BLACK MUSIC HIP HOP IN AMERICA
The term hip hop music is sometimes used synonymously with the term rap music
Hip hop music, also called hip-hop or rap music, is a music genre formed in the United States in the 1970s that consists of a stylized rhythmic music that commonly accompanies rapping, a rhythmic and rhyming speech that is chanted. It developed as part of hip hop culture, a subculture defined by four key stylistic elements: MCing/rapping, DJing/scratching, break dancing, and graffiti writing. Other elements include sampling (or synthesis), and beatboxing. While often used to refer to rapping, "hip hop" more properly denotes the practice of the entire subculture.
The term hip hop music is sometimes used synonymously with the term rap music, though rapping is not a required component of hip hop music; the genre may also incorporate other elements of hip hop culture, including DJing, turntablism, and scratching, beatboxing, and instrumental tracks. Hip hop as music and culture formed during the 1970s when block parties became increasingly popular in New York City, particularly among African-American youth residing in the Bronx. At block parties DJs played percussive breaks of popular songs using two turntables to extend the breaks. Hip hop's early evolution occurred as sampling technology and drum-machines became widely available and affordable.
Turntablist techniques developed along with the breaks and the Jamaican toasting vocal style was used. Rapping developed as a vocal style in which the artist speaks along with an instrumental or synthesized beat. Notable artists at this time include DJ Kool Herc, Grandmaster Flash and The Furious Five, Fab Five Freddy, Marley Marl, Afrika Bambaataa, Kool Moe Dee, Kurtis Blow, Doug E. Fresh, Whodini, Warp 9, The Fat Boys, and Spoonie Gee. The Sugarhill Gang's 1979 song "Rapper's Delight" is widely regarded to be the first hip hop record to gain widespread popularity in the mainstream. The 1980s marked the diversification of hip hop as the genre developed more complex styles. Prior to the 1980s, hip hop music was largely confined within the United States. However, during the 1980s, it began its spread and became a part of the music scene in dozens of countries. New school hip hop was the second wave of hip hop music, originating in 1983–84 with the early records of Run-D.M.C. and LL Cool J.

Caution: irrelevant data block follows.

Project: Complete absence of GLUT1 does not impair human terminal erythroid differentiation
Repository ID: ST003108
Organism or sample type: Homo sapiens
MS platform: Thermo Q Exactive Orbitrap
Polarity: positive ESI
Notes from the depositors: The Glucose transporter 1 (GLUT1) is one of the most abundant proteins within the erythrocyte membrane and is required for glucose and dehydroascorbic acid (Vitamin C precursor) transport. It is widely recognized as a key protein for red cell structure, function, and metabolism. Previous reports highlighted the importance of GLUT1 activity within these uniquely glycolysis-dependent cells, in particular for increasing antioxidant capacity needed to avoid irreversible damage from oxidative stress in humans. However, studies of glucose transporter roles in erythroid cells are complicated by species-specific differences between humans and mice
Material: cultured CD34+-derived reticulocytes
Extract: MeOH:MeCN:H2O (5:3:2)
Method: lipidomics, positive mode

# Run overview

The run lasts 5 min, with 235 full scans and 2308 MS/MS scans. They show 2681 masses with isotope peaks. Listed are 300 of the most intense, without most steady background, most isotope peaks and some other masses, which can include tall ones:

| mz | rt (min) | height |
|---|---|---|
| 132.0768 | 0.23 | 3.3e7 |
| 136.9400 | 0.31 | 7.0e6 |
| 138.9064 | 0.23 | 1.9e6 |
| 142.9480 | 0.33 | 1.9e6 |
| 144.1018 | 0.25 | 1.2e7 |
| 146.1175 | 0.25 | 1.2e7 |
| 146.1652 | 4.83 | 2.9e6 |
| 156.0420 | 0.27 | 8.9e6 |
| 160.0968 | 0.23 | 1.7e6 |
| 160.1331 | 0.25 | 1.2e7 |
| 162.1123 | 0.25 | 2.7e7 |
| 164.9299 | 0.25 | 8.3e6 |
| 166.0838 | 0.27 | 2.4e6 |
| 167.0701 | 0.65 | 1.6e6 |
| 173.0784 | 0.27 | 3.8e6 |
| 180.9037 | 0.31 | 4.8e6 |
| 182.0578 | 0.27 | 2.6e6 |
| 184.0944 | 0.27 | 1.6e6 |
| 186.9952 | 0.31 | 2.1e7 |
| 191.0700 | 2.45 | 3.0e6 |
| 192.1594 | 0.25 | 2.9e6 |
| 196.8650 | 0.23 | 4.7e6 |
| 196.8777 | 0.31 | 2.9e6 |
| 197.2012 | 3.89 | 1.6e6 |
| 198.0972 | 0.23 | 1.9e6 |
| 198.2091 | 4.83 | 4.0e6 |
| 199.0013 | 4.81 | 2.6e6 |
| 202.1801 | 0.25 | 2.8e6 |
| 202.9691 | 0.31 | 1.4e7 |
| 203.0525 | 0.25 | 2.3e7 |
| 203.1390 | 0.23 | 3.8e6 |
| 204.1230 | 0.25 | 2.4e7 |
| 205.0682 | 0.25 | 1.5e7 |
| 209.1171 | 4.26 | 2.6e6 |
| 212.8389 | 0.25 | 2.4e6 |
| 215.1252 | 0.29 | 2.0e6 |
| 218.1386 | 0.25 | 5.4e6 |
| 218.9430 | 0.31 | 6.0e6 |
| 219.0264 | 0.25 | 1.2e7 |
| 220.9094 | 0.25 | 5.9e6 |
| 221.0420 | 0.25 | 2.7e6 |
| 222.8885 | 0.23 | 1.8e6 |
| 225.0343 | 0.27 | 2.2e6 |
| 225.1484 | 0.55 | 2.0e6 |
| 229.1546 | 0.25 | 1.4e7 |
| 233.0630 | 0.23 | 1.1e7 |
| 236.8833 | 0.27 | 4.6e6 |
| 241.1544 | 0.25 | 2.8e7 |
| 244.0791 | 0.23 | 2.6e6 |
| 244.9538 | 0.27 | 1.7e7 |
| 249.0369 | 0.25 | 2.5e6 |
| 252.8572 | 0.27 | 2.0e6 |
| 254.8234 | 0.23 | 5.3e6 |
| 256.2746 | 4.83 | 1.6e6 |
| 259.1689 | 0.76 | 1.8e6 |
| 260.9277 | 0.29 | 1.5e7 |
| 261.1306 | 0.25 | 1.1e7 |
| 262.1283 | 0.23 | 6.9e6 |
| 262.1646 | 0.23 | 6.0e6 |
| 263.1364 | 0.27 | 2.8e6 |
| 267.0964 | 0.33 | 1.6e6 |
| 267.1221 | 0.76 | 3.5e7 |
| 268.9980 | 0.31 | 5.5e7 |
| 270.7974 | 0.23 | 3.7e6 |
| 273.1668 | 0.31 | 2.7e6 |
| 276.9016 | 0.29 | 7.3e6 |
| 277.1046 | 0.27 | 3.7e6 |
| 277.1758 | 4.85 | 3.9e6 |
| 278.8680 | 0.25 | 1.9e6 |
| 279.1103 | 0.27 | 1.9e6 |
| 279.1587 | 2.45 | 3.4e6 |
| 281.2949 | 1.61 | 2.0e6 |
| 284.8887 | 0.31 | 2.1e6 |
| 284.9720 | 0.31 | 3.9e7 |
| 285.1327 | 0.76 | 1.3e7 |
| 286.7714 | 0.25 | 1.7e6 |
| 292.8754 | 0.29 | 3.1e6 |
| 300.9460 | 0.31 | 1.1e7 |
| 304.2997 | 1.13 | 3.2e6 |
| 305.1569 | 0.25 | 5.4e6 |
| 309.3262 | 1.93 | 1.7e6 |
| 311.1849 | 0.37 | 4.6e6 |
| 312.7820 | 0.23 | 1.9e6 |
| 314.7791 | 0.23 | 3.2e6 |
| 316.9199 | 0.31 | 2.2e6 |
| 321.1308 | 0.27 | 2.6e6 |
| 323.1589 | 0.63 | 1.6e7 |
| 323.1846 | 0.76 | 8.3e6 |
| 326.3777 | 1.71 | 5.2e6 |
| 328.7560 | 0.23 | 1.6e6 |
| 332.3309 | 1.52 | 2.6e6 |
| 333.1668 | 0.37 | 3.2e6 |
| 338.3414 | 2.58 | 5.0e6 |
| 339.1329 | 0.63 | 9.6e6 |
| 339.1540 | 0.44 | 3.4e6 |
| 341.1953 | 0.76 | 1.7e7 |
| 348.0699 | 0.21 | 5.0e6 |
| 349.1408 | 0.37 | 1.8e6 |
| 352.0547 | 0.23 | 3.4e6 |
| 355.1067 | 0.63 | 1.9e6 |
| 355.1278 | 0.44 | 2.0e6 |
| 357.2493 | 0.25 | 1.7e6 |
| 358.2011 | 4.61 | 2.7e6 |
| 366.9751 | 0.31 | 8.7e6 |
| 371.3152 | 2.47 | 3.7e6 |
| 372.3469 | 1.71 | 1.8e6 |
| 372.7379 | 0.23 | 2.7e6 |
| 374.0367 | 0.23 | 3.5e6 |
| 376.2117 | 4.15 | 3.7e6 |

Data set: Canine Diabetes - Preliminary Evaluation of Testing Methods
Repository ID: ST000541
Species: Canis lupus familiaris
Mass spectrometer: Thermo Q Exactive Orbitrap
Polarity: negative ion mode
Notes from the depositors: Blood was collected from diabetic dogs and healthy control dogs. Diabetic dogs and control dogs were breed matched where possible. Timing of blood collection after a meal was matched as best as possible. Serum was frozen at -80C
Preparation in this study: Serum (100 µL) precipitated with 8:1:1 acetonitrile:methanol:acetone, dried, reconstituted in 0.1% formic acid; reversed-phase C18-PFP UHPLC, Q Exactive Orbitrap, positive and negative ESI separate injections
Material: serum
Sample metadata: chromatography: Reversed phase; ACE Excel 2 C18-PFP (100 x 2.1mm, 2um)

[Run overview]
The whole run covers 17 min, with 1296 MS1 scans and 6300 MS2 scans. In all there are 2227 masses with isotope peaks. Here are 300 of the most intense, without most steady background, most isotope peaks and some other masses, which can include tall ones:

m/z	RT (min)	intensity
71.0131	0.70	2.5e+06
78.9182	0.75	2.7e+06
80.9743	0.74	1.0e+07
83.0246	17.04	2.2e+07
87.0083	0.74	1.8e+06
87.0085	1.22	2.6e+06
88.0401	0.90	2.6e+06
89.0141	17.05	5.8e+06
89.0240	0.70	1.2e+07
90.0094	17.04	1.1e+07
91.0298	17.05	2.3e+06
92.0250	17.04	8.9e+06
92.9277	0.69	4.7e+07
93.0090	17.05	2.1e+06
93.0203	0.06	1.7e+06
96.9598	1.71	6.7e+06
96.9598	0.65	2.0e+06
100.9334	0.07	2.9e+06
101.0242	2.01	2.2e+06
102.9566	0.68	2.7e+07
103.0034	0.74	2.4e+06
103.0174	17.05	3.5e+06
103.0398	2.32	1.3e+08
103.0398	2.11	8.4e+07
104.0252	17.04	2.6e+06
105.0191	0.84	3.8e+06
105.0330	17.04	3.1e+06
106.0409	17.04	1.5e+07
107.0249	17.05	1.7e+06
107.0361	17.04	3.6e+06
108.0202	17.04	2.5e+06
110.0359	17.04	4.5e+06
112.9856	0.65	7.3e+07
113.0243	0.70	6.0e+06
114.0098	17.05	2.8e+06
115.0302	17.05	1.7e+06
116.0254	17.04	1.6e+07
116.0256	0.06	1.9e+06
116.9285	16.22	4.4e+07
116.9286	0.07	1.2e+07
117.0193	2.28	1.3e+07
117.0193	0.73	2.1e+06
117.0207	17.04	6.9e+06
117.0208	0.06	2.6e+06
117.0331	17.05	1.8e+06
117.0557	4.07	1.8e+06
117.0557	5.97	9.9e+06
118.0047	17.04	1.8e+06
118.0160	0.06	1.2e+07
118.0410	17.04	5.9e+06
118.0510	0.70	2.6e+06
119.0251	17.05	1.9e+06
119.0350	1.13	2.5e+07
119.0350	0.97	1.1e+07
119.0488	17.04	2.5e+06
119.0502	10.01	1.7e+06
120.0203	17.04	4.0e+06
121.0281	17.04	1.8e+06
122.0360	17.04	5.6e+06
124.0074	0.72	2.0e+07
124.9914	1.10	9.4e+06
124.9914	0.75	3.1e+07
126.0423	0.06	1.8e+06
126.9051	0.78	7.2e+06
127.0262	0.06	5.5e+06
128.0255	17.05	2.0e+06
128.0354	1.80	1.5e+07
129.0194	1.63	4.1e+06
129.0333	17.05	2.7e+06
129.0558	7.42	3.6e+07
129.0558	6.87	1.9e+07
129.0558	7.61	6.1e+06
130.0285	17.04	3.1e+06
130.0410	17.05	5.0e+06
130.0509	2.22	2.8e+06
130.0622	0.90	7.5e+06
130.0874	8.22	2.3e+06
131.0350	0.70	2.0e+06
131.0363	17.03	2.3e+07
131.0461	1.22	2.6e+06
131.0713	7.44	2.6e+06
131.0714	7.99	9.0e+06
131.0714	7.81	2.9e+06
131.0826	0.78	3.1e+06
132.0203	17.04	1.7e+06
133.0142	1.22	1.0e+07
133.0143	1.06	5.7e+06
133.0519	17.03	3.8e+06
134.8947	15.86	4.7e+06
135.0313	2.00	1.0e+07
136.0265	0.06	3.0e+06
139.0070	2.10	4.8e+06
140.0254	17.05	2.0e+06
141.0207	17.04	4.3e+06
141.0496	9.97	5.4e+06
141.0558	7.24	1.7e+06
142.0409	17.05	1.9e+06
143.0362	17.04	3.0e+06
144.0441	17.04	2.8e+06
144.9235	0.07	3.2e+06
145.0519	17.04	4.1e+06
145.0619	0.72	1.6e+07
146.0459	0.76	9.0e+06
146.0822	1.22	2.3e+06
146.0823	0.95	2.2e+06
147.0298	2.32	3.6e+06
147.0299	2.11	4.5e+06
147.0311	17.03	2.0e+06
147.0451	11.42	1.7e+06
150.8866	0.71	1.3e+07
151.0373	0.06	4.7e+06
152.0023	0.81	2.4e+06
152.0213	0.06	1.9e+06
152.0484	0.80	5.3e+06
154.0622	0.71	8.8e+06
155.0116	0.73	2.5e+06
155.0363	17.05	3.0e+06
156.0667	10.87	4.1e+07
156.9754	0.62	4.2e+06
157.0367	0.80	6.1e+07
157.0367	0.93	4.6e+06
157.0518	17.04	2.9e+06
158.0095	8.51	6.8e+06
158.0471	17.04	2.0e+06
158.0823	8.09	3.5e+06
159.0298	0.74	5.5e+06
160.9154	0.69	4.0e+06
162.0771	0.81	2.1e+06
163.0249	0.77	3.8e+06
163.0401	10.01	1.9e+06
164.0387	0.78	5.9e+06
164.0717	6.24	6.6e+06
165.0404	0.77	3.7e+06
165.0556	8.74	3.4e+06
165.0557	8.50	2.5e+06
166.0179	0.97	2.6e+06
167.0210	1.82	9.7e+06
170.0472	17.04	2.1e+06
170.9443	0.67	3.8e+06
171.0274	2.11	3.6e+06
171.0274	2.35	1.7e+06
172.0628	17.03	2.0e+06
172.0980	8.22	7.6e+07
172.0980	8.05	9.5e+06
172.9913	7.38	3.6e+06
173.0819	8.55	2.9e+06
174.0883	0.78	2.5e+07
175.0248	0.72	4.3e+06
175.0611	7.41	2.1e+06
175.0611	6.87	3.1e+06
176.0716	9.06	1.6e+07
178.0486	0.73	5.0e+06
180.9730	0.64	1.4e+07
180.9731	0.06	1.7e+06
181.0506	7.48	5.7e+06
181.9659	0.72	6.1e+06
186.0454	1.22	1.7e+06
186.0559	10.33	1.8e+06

The Golden age hip hop period was an innovative period between the mid-1980s and the early 1990s. Notable artists from this era include the Juice Crew, Public Enemy, Eric B. & Rakim, Boogie Down Productions and KRS-One, EPMD, Slick Rick, Beastie Boys, Kool G Rap, Big Daddy Kane, Ultramagnetic MCs, De La Soul, and A Tribe Called Quest. Gangsta rap is a subgenre of hip hop that often focuses on the violent lifestyles and impoverished conditions of inner-city youths. Schoolly D, N.W.A, Ice-T, Ice Cube, and the Geto Boys are artists most frequently associated with the founding of gangsta rap. These artists were known for mixing the political and social commentary of political rap with the criminal elements and crime stories found in gangsta rap.
The Golden age hip hop period was an innovative period between the mid-1980s and the early 1990s
Notable artists from this era include the Juice Crew, Public Enemy, Eric B. & Rakim, & Boogie Down Productions
In the West Coast hip hop style, G-funk dominated mainstream hip hop for several years during the 1990s. East Coast hip hop in the early to mid 1990s was dominated by the Afrocentric jazz rap and alternative hip hop of the Native Tongues posse as well as the hardcore rap of artists such as Nas, Wu-Tang Clan, and Notorious B.I.G.. In the 1990s, hip hop began to diversify with other regional styles emerging on the national scene, such as Southern rap and Atlanta hip hop. At the same time, hip hop continued to be assimilated into other genres of popular music, an example being Neo soul. Hip hop became a best-selling music genre in the mid-1990s and the top selling music genre by 1999.
The popularity of hip hop music continued through the 2000s, with hip hop influences also increasingly finding their way into mainstream pop. The United States also saw the success of styles such as crunk, a music that emphasized the beats and music more than the lyrics. Starting in 2005, sales of hip hop music in the United States began to severely wane. During the mid-2000s that alternative hip hop secured a place within the mainstream, due in part to the crossover success of artists such as OutKast and Kanye West.